Average UK house prices are gradually starting to recover, but are unlikely to return to their previous 2007 peak levels in real (inflation-adjusted) terms until after 2020, according to analysis by PwC in its latest UK Economic Outlook report.
The PwC central scenario suggests that, by 2015, house prices based on the ONS index will be around 7% above their 2007 peak level in cash terms, but still around 15% lower in real terms after adjusting for consumer price inflation (CPI).
By 2020, the analysis suggests that rising earnings and a gradual easing of credit conditions, combined with housing supply shortages, could push average UK house prices back up to around 35% above their 2007 levels in cash terms. However, this would still be around 3% below their 2007 peak in real terms (once inflation has been taken into account). The 2007 real peak might not be regained until around 2021 in this central case, although there are large uncertainties surrounding any such long-term projections.
Regional variations in house price trends continue to be significant. London, Eastern and Southern regions have been more stable with growth rates higher than the UK average, but Northern Ireland has seen much more volatility – house prices grew very rapidly between 1997 and 2007, but have since fallen back by nearly 60% in real terms. In London, average real house prices also grew strongly between 1997 and 2007, but have since fallen by only around 9%, which is only around half the real rate of decline for the UK as a whole. Helped by an influx of international money, London house prices are leading the current recovery in the market although it is now becoming more widespread across other parts of the country.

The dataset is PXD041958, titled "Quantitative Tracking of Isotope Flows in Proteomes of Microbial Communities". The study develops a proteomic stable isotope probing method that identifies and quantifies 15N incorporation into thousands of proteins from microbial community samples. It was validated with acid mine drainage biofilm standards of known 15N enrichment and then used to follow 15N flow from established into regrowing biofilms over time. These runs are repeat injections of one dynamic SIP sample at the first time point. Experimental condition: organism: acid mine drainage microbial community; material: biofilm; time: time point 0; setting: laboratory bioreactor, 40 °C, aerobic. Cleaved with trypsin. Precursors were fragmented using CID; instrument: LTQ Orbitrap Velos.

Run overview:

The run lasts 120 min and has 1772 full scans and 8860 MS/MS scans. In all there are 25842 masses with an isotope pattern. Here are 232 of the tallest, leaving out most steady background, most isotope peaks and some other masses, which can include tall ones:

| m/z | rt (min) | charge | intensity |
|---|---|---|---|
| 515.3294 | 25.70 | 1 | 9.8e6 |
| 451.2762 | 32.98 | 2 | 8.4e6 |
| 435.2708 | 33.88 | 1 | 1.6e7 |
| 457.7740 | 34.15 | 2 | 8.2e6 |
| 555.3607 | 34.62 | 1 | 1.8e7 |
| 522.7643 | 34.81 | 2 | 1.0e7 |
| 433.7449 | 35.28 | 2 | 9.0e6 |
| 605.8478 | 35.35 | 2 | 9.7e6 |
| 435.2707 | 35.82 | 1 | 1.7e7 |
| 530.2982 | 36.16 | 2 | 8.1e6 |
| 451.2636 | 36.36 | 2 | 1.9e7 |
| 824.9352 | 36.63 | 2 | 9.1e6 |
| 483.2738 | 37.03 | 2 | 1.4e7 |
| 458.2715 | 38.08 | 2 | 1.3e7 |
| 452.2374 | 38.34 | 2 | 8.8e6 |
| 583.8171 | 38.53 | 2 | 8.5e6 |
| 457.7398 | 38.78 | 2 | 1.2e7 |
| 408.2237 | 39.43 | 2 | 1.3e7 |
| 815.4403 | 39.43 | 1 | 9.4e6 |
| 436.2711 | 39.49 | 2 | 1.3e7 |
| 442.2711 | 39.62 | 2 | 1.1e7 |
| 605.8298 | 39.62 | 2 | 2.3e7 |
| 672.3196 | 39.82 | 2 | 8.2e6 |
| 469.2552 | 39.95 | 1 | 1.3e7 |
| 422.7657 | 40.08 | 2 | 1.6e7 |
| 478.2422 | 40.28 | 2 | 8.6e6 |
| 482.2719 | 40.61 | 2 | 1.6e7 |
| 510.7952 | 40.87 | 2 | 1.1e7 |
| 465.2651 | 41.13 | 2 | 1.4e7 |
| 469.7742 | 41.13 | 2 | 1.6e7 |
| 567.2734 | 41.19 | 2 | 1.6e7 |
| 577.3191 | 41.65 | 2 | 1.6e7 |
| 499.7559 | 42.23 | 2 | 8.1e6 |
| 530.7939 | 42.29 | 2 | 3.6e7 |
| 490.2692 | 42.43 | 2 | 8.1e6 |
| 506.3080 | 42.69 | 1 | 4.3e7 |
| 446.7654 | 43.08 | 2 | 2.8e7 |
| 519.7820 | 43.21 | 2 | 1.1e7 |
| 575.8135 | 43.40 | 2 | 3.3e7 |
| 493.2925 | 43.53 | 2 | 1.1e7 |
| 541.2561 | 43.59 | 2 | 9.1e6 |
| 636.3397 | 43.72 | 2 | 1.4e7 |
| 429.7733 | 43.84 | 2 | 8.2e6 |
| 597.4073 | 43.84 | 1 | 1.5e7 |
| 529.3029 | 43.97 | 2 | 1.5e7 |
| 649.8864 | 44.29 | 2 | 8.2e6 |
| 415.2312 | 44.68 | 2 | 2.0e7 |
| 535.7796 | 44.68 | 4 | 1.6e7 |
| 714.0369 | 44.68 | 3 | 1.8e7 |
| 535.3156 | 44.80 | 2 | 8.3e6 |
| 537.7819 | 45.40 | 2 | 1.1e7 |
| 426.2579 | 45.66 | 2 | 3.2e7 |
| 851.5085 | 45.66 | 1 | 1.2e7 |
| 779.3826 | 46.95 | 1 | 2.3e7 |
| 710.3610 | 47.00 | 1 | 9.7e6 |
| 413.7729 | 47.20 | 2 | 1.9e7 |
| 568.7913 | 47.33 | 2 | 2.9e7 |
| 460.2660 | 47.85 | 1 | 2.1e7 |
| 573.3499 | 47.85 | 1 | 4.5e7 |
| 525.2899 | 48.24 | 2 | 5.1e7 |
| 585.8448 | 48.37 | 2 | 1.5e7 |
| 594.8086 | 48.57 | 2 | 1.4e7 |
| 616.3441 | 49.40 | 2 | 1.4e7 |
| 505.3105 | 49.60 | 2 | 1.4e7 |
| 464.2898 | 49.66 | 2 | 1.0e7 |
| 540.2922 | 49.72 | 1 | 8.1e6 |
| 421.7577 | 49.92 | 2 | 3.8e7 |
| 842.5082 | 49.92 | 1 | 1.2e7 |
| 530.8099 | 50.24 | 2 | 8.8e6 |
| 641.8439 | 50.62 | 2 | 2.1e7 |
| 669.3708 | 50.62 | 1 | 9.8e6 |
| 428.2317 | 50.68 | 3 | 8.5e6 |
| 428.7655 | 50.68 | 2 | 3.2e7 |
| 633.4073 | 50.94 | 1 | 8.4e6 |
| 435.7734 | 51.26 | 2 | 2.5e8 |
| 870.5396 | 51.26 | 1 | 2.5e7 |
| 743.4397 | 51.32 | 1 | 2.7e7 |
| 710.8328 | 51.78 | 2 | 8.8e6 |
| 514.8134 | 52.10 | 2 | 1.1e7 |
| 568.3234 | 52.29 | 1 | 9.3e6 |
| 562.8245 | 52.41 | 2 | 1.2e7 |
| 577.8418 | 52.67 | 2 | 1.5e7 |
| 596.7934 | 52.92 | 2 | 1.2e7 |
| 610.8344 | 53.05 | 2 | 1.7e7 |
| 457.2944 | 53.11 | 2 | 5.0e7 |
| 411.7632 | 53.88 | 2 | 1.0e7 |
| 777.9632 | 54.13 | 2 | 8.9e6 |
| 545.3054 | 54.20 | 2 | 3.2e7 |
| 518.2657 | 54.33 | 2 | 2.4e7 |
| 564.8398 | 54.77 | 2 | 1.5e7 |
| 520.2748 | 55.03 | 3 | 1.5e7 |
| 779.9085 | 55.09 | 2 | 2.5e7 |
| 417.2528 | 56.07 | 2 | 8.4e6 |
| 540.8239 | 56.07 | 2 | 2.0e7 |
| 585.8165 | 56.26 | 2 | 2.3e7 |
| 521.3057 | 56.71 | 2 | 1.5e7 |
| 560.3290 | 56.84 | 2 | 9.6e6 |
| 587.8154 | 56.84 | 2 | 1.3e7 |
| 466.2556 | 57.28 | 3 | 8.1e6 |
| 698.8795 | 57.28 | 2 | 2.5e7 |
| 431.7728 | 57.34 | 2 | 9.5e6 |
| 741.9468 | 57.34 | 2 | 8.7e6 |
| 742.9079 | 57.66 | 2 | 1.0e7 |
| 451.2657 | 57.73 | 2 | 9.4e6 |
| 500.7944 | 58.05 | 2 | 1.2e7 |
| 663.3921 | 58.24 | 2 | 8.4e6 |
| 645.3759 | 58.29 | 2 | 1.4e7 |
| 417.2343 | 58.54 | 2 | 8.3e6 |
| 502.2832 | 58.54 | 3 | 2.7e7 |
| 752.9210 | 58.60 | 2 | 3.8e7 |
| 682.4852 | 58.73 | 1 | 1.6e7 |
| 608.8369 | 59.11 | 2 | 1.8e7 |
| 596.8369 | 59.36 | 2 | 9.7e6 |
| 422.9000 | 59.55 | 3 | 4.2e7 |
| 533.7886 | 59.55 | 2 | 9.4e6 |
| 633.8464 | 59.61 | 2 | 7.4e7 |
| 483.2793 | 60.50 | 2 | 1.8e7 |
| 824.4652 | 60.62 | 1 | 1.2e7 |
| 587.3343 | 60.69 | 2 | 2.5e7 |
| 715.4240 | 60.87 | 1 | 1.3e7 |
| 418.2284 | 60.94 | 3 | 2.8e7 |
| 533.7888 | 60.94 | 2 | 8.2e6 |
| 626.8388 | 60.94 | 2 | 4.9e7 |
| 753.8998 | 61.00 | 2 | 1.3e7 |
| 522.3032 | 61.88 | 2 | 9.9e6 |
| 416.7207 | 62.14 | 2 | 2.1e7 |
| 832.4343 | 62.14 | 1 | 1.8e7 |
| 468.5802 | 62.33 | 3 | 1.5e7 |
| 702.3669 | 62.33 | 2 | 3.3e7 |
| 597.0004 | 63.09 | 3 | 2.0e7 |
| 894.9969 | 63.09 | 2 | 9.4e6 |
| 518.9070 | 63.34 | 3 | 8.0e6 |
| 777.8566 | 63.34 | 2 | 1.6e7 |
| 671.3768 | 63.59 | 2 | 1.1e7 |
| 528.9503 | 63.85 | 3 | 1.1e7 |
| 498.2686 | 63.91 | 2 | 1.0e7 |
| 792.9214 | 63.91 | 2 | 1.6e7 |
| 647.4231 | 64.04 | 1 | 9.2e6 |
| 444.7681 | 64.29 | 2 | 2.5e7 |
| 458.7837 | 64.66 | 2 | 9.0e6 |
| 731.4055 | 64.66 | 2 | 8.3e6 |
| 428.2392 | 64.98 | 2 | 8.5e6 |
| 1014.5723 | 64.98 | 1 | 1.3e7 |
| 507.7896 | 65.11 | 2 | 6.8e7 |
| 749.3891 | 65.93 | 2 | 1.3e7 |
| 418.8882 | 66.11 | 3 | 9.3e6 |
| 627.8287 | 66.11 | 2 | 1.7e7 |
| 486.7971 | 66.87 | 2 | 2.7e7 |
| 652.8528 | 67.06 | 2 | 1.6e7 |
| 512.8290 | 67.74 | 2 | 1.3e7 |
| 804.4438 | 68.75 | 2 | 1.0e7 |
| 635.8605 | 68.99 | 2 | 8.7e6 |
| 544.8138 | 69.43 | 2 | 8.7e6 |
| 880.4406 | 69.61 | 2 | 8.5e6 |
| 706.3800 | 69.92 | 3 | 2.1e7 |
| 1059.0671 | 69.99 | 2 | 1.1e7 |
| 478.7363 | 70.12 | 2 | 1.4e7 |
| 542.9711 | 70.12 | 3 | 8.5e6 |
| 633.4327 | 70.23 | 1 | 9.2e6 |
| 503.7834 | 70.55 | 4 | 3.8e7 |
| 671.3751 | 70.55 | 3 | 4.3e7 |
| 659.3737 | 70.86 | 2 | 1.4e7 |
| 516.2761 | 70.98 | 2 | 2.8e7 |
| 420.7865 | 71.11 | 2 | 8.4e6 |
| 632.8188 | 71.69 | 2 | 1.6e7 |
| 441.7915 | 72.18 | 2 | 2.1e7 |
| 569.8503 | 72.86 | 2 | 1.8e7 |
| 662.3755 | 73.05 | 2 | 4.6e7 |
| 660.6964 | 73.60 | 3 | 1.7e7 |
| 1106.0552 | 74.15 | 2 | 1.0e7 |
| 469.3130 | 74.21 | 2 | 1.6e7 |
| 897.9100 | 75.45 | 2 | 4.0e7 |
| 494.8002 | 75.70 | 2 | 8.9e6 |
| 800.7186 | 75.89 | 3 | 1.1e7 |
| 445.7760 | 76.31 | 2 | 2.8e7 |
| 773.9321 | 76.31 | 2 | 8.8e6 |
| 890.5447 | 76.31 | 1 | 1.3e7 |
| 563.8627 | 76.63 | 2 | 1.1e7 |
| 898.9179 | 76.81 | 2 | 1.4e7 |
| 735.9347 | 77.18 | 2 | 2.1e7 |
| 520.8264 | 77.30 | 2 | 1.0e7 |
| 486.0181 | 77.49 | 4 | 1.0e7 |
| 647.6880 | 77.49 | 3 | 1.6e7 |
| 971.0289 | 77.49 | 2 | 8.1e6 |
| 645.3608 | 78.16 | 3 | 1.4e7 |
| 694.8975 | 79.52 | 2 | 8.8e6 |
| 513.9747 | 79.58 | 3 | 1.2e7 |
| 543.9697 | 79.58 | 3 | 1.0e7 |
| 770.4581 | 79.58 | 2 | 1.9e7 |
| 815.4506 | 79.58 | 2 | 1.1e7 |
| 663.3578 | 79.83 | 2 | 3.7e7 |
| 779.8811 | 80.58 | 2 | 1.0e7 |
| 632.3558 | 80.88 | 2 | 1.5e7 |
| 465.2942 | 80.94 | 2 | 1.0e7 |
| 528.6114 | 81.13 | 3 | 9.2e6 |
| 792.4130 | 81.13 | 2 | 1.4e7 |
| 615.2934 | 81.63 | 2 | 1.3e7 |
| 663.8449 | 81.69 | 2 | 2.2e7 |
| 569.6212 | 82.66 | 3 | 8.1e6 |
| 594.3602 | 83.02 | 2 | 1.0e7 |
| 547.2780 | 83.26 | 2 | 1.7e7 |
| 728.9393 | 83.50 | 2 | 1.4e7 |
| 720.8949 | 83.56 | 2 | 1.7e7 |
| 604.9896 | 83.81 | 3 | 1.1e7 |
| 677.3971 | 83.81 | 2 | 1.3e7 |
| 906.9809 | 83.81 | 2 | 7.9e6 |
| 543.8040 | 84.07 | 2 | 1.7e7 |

John Hawksworth, chief economist at PwC, said: “Over the next few years, we expect the recent gradual recovery in UK house prices to continue, although affordability will remain an issue for many first time buyers. While mortgage approvals are picking up gradually, housing completions remain subdued. And although recently introduced government initiatives to support the mortgage market are likely to boost demand in the short term, in the longer term other measures will be needed to address more fundamental problems related to lack of housing supply.
“We expect house prices to pick up at average rates of around 3-4% per annum in cash terms over the next four years, which is slightly higher on average than the consensus view. Based on our main scenario, average UK house prices might be back above their 2007 peak in cash terms as early as the end of 2014, but in real terms this might take until around 2021.”
The report projects UK GDP growth to pick up gradually to around 1% in 2013, rising to around 2% in 2014.
Hawksworth said: “After a period of generally disappointing growth in 2011 and 2012, the UK economy has shown signs of life in the first half of 2013.
“Business surveys have been particularly positive in the last couple of months and we now expect UK GDP growth to pick up to around 1% in 2013 and a near trend rate of around 2% in 2014 – if achieved, this would make us the best performing of the large EU economies. Growth rates will vary by region but they should all return to positive growth in 2013-14.
“Our main scenario for inflation implies a continued decline in real earnings in 2013-14, making it six successive years of real negative growth, but we expect to see a gradual recovery in 2015-2017. Nonetheless, real earnings in 2017 would still be around 5% below their 2008 peak level. On the brighter side, this real wage restraint should help to keep total UK employment growing at a healthy rate over the next five years, despite continued public sector job losses over this period.”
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